FINDING DARWIN'S GOD: A SCIENTIST'S SEARCH FOR COMMON GROUND
BETWEEN GOD AND EVOLUTION
By Kenneth Miller Cliff Street Books
When rumors of Charles Darwin's theory about the origin of
species first began to circulate in British society during the mid-
19th century, one aghast gentleman pronounced: "Let us hope that it
is not true. But if it is, let us hope that it does not become
Evolution frightened the Victorians because of its apparent
threat to religion - and it continues to trouble society to this
day. Although Darwin's theory is accepted as fact by virtually all
respected scientists, fewer than half of all Americans today believe
that humans evolved from an earlier species.
If anything, recent events indicate that opposition to evolution
may be on the rise: Last August, the Kansas School Board voted to
remove evolution from the state's science curriculum. Oklahoman
officials recently ordered that all state biology textbooks bear a
disclaimer calling evolution "a controversial theory." And
Kentucky's state education officials decided last month to eliminate
the word "evolution" from the school curriculum, replacing it with
the phrase "change over time."
Kenneth Miller, a professor of biology at Brown University in
Providence, R.I., takes these attacks on evolution seriously and
believes they call for a serious rebuttal. The first half of
"Finding Darwin's God" addresses the various claims of the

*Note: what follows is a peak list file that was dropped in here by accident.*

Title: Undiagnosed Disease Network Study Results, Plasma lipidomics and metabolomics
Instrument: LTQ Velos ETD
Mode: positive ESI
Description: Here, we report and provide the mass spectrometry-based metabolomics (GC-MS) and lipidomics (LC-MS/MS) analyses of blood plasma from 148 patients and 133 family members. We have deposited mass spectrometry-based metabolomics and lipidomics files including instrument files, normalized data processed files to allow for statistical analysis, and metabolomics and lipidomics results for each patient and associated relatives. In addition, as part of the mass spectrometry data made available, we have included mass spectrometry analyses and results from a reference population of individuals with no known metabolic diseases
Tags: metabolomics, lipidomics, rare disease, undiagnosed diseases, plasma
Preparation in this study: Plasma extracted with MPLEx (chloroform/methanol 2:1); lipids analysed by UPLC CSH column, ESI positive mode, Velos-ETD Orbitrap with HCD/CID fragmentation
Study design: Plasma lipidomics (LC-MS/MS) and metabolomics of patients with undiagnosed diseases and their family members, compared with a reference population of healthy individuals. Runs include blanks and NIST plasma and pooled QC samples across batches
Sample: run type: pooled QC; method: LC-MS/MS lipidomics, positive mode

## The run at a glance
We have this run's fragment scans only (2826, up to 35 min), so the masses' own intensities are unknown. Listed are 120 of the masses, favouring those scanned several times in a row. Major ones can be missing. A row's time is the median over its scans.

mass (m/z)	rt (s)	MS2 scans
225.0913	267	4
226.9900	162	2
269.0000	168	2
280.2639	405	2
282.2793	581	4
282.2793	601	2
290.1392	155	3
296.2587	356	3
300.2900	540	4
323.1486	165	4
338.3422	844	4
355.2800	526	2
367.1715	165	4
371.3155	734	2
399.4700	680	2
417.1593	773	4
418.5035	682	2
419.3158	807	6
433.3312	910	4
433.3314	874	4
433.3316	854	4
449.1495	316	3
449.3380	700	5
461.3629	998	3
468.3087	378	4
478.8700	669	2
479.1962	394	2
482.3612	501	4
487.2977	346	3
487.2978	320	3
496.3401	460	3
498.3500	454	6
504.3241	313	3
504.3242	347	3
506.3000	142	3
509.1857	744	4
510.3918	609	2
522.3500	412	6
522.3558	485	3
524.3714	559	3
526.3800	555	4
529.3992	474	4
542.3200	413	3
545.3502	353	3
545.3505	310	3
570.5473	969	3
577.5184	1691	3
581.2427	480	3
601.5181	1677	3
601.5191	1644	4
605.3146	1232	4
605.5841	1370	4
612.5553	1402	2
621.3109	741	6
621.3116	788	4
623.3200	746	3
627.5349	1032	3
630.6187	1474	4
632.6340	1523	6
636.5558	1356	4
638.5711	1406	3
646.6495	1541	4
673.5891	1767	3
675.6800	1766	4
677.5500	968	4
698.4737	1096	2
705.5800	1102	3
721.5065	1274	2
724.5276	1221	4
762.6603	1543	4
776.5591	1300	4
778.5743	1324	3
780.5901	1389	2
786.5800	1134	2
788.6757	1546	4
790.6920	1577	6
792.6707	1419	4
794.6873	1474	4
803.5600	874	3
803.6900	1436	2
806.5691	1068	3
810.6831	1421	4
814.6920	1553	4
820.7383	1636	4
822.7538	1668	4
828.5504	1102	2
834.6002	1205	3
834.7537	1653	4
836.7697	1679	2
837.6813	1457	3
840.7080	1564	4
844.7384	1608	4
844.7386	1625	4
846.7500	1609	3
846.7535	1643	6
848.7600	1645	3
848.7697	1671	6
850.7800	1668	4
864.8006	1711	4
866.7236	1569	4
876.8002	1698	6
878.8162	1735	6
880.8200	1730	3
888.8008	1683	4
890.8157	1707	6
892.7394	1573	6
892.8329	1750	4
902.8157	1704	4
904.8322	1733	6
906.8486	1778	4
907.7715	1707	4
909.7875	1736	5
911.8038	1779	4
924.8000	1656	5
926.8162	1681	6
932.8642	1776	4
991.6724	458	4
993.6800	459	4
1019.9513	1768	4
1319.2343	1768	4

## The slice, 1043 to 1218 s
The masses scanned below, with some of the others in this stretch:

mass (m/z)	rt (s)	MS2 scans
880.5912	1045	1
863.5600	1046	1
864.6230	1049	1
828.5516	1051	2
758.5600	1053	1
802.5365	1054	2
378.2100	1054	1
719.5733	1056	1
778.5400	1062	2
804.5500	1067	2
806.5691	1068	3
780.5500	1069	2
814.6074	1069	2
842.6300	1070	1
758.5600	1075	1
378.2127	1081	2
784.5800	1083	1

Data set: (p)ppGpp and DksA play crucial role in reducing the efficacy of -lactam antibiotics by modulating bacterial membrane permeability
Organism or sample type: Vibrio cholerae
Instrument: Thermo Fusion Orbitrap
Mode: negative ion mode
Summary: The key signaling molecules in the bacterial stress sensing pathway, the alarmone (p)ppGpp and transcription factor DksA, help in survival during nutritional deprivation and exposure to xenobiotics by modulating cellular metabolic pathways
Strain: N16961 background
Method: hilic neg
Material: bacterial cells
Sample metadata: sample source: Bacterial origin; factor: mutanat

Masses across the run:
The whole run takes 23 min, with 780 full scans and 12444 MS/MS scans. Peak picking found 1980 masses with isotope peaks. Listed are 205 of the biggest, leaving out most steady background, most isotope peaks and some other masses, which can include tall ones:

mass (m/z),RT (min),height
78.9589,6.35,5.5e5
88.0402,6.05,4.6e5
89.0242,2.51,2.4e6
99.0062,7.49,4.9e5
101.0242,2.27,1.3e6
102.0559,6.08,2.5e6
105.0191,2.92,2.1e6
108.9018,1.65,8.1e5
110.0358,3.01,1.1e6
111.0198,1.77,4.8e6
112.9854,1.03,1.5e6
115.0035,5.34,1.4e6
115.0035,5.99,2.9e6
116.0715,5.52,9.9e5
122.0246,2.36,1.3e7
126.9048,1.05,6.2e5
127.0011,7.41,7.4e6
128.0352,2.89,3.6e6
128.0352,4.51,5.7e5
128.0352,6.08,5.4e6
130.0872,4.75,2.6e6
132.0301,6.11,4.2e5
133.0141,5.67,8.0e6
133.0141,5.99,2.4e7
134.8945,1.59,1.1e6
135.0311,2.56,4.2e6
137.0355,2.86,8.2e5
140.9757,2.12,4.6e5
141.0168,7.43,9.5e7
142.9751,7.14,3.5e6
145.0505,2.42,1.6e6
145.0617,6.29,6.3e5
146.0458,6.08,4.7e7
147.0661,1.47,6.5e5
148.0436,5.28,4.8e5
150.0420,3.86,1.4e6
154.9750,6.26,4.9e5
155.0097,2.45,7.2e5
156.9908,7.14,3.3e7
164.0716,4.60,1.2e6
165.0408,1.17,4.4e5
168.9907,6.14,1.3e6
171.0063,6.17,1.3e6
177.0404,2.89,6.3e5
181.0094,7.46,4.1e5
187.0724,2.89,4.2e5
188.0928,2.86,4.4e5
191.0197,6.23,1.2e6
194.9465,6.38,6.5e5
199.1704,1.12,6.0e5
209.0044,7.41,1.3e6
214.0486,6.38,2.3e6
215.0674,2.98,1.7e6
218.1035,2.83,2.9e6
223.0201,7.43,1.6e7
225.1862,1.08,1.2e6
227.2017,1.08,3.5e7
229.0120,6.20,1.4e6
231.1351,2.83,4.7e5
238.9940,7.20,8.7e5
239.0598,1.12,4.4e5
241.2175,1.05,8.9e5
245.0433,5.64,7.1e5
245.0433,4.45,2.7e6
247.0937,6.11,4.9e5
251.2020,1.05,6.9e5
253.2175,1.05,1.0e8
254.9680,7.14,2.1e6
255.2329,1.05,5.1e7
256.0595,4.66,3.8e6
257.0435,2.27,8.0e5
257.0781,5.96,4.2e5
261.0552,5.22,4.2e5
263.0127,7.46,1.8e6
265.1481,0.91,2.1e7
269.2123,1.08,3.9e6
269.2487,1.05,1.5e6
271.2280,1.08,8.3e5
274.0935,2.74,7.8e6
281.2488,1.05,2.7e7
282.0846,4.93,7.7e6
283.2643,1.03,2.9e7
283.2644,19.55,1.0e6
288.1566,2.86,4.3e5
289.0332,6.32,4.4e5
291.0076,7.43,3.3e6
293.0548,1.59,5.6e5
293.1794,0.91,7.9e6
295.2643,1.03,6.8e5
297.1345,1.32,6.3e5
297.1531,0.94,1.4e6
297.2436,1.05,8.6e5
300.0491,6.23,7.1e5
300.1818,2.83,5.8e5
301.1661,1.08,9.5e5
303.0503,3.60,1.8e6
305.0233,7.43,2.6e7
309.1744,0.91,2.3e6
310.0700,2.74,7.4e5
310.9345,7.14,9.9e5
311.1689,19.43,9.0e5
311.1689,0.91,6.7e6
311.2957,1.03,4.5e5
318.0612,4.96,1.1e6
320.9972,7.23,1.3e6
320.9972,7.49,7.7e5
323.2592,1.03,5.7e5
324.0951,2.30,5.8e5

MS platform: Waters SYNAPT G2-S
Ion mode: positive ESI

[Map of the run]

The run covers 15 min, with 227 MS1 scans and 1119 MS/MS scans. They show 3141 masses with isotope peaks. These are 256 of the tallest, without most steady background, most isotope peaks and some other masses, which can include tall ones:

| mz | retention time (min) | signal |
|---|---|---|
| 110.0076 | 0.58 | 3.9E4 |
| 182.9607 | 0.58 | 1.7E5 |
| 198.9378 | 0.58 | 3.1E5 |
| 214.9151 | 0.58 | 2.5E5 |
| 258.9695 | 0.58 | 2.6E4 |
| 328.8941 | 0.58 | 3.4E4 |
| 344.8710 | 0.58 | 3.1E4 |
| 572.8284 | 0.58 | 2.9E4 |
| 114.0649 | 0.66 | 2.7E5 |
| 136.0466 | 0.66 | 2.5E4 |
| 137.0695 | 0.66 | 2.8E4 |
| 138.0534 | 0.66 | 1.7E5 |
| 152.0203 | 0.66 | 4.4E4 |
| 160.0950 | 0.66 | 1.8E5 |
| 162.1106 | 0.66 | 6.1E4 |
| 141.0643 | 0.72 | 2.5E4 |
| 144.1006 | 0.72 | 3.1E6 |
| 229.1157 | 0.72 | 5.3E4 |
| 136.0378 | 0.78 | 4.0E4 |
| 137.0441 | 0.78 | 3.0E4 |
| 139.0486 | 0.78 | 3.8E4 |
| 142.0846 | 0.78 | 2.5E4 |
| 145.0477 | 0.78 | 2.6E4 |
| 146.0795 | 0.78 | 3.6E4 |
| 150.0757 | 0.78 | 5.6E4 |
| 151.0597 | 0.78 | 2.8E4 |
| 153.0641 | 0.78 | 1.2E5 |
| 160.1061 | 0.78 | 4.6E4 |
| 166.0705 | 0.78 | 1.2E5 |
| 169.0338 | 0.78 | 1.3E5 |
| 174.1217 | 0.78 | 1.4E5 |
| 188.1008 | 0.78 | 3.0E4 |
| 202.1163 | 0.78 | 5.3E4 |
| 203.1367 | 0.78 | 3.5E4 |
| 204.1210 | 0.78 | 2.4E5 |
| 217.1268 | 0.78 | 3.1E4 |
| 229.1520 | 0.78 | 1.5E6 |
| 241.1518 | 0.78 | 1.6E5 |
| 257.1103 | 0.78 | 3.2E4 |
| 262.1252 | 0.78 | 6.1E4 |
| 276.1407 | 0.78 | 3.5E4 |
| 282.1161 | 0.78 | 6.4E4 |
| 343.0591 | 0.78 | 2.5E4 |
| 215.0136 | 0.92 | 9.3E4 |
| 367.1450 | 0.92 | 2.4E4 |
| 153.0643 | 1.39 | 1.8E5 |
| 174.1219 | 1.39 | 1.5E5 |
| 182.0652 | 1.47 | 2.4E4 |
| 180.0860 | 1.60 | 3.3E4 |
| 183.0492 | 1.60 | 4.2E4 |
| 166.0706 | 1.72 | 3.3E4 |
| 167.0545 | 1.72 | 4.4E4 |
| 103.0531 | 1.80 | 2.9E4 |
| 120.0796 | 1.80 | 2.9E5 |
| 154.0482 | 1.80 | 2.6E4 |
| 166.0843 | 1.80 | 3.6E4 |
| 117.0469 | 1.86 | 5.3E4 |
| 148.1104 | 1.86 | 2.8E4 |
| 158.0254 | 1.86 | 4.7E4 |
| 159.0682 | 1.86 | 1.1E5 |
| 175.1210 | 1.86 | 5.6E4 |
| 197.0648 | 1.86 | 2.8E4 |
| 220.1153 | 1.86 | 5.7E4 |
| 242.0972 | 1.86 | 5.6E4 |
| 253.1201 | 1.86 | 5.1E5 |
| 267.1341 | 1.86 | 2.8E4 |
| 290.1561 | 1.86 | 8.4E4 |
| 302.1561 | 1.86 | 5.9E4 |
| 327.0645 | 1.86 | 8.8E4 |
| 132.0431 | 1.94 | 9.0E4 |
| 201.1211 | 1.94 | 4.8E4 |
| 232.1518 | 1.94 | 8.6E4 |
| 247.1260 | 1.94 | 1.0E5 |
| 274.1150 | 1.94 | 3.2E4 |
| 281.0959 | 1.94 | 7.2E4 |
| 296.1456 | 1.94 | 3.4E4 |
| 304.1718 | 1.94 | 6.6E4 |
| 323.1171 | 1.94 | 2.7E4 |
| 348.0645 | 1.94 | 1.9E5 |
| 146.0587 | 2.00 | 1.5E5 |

creationists, demonstrating why they are, in Miller's words, "bad
The second half of the book, however, is far more ambitious.
After carefully establishing that evolution is scientifically true,
Miller, a practicing Roman Catholic, attempts to demonstrate that it
is also compatible with a belief in God - and that, in fact, it is
"the key to understanding our relationship with God."
Miller's scientific arguments are compelling, presented in terms
that any layman could understand. He's never condescending or dull.
Particularly entertaining is his response to the creationists' view
that the earth is no more than 10,000 years old.
One reason these early chapters are so convincing is that Miller
actually has a certain amount of sympathy for his opponents. In a
wonderful anecdote, he relates how several years ago he debated
Henry Morris, the founder of the Institute for Creation Research, in
Tampa, Fla. The following morning, he ran into Mr. …